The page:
• From: Craig Birkmaier <craig@xxxxxxxxx>
  • To: opendtv@xxxxxxxxxxxxx
  • Date: Wed, 18 Oct 2006 12:13:32 -0400

At 11:35 AM -0400 10/18/06, Manfredi, Albert E wrote:

The TV signal at your indoor antenna, inside an apartment building, is
often going to be weak. The unlicensed device in the apartment next door
might use the same frequency as a (weak indoors) OTA station, or it
might grab an adjacent channel. Even if it's a low power device, it
could end up being quite a bit stronger than the legitimate TV signal,
at that location.

Another very likely scenario is that the unlicensed device will
determine a particular frequency band is "white space" at its own
location. But in your apartment, the TV channel in that band is (was)
plenty strong enough to decode. So the unlicensed device, even at sub-1
watt levels, will now swamp the TV signal in your next door apartment.

I believe that this is not an accurate assessment.

First, as I understand the rules these devices would not be allowed to operate on frequencies being used by broadcasters in the market.

Second, I think that the adjacent channel problem has been overstated. At very low power levels there is very little reason to believe that signals on adjacent channels will interfere with DIGITAL broadcasts. The tests that I have read about do demonstrate some interference with adjacent analog channels, however, this is a non issue, as the analog service will not be operating after the date when the unlicensed devices will have access to the spectrum. Interference with adjacent digital channels should not be a problem, as the system was designed to permit this - it would not have been possible to assign second channels to broadcasters during the transition if this was not the case.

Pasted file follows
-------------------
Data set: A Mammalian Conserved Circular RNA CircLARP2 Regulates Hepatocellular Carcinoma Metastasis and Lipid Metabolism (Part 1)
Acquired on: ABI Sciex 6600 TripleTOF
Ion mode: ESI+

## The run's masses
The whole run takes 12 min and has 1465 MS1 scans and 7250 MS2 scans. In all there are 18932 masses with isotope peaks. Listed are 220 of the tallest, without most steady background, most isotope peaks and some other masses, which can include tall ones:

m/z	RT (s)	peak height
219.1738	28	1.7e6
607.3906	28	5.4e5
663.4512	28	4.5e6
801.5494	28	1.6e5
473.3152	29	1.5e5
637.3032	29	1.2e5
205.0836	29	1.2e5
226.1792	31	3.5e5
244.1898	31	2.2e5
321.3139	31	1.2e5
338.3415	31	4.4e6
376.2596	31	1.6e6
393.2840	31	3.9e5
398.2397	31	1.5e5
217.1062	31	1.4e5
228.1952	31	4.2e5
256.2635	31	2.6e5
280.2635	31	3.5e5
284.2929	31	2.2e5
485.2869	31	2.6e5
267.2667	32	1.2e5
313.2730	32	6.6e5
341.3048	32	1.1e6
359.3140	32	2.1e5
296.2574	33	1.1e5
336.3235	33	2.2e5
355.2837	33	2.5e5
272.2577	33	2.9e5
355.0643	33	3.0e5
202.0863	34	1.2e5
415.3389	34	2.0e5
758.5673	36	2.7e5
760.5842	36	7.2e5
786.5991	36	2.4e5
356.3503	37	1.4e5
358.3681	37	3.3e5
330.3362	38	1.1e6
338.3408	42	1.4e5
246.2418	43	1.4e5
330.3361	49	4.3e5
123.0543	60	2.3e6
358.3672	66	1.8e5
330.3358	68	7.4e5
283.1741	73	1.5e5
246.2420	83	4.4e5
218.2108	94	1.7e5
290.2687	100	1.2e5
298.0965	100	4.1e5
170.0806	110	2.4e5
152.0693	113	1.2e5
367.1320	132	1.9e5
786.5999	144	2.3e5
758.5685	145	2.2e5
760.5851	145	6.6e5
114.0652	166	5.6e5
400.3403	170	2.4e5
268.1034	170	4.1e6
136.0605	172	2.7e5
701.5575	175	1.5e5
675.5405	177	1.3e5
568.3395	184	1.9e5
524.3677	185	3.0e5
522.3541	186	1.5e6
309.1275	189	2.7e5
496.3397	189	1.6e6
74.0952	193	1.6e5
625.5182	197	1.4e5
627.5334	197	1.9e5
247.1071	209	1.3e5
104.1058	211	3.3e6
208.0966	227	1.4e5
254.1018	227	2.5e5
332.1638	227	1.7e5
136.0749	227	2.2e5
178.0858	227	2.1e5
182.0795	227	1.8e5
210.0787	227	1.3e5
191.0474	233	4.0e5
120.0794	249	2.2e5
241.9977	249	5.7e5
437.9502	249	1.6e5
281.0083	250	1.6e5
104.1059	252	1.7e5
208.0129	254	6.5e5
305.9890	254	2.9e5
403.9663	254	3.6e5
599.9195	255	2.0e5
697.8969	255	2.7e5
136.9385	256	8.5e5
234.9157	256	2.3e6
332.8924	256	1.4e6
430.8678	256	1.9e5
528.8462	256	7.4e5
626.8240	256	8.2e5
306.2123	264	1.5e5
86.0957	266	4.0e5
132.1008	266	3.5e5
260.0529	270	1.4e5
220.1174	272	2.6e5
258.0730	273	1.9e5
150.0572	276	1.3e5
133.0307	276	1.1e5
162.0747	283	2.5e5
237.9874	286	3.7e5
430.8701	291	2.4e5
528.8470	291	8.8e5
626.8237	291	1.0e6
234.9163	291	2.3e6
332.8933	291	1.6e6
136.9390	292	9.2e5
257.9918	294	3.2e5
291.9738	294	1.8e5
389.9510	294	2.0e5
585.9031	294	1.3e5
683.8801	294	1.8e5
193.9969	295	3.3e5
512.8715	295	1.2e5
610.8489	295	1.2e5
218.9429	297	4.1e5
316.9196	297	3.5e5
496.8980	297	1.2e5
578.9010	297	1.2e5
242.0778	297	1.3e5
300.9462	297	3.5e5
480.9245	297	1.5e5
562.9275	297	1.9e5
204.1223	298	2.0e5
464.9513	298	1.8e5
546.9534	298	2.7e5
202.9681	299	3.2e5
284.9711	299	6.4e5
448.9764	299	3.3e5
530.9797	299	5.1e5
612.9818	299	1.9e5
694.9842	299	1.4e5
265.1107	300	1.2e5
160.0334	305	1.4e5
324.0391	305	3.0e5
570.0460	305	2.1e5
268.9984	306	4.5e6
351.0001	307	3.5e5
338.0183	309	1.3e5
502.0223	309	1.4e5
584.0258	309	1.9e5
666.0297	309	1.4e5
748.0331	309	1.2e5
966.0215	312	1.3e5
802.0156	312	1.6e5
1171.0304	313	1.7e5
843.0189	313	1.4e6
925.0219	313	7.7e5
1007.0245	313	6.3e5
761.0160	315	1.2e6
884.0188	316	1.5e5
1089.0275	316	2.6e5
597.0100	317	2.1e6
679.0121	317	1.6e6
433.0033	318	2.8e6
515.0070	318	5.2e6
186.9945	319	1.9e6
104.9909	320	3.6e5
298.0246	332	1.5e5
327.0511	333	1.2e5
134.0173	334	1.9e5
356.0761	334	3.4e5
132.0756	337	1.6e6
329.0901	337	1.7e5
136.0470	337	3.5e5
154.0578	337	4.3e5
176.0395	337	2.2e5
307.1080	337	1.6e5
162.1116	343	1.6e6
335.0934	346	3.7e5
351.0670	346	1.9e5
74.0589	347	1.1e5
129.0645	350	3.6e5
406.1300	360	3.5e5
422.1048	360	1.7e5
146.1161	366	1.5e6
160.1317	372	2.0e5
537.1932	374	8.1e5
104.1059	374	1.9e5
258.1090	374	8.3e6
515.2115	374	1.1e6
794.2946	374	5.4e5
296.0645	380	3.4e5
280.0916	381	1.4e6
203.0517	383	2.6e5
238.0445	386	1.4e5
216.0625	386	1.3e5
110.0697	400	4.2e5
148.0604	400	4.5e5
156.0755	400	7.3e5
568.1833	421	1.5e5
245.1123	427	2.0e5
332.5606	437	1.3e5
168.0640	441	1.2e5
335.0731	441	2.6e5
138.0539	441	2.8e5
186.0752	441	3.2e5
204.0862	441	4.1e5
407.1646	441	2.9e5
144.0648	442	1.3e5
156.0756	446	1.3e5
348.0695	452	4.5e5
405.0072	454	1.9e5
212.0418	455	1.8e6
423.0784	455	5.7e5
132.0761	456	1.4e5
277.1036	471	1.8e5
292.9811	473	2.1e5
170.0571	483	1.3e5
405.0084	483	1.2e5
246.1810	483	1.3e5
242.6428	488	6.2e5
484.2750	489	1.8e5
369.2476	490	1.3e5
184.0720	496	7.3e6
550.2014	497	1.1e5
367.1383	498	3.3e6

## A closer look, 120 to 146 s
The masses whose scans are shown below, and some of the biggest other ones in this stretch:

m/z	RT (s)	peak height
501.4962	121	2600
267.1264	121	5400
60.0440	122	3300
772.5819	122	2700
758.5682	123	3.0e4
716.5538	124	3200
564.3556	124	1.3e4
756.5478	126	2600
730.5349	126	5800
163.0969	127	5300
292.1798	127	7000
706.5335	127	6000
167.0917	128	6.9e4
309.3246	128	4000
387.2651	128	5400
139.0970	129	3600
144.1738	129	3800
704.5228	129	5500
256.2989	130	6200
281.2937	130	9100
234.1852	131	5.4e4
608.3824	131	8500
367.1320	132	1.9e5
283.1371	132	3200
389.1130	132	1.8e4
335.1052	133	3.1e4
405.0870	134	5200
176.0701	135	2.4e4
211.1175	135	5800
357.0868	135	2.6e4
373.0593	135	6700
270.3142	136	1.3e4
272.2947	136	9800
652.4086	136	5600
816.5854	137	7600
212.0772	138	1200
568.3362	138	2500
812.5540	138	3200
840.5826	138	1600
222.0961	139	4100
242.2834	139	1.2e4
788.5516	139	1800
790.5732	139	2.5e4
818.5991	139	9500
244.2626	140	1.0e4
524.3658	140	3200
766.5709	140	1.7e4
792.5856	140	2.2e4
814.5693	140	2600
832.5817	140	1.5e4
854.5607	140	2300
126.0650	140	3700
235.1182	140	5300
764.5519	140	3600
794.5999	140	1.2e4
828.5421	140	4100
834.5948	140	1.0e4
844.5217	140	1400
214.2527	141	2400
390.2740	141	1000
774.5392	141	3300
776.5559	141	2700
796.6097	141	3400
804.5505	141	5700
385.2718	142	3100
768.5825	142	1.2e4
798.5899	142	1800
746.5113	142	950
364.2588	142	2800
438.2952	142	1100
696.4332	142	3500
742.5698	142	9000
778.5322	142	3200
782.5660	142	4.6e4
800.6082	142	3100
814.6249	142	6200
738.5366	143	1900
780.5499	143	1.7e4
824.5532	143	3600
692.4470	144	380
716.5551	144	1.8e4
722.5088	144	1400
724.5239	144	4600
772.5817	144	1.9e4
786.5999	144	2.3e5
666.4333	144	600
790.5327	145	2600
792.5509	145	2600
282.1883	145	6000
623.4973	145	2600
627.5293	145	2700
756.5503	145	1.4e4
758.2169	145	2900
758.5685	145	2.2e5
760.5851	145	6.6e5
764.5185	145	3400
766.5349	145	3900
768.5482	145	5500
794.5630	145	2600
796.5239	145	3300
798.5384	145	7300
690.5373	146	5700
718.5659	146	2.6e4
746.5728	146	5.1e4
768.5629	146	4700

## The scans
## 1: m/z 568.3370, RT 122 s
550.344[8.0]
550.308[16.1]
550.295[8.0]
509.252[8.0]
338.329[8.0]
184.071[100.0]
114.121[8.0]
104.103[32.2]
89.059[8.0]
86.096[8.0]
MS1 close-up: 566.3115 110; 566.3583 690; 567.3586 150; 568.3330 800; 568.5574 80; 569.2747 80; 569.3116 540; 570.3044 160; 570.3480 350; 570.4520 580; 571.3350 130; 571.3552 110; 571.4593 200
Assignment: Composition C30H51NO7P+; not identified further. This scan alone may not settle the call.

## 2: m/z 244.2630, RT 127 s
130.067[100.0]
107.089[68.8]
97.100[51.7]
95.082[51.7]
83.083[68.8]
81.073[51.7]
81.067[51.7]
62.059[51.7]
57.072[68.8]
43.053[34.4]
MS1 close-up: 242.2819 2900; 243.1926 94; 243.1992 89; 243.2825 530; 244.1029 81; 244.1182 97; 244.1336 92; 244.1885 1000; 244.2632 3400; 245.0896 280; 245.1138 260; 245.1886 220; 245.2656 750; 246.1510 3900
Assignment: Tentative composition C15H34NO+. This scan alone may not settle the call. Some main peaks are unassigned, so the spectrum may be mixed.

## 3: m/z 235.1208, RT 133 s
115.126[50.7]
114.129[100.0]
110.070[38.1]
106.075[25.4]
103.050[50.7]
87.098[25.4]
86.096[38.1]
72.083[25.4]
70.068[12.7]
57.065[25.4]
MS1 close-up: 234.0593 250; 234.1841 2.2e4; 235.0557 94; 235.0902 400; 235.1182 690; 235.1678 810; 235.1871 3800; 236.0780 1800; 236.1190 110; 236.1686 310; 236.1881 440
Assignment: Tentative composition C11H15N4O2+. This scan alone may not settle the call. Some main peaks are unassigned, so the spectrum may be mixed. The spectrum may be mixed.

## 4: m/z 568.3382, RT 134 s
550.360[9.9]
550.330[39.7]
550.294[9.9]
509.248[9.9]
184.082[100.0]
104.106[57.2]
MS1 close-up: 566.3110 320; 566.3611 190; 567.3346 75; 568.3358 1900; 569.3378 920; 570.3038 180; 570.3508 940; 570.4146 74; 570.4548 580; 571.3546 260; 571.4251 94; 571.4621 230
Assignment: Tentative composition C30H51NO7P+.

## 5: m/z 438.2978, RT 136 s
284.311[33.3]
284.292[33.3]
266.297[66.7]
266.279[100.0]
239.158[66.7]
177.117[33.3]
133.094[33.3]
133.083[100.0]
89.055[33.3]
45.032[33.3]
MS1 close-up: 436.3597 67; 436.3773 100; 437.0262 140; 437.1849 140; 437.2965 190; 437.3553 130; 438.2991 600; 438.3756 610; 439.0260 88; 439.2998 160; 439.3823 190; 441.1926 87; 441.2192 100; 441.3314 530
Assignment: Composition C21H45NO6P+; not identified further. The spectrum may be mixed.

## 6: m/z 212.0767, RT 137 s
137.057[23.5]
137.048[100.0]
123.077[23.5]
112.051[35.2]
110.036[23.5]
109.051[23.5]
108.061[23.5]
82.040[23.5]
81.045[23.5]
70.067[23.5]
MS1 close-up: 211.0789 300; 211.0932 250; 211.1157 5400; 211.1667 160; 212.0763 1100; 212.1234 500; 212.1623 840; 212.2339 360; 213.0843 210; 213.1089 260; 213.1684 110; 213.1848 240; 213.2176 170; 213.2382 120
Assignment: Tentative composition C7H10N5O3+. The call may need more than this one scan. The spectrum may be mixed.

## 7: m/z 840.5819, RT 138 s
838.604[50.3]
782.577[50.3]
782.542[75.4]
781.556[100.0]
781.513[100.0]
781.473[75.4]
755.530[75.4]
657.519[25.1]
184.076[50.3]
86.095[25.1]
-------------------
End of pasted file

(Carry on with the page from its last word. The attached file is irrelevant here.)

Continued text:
If the broadcasters were seriously interested in fielding a competitive service, then those challenging the white spaces R&O might have a good argument. They could demonstrate how the spectrum in each market could be used EFFICIENTLY to offer a viable multichannel service. But the current situation amounts to little more that holding onto the spectrum so as to protect the ability of broadcasters to demand re-transmission consent payments from the multichannel services that are the backbone of "broadcast television" today.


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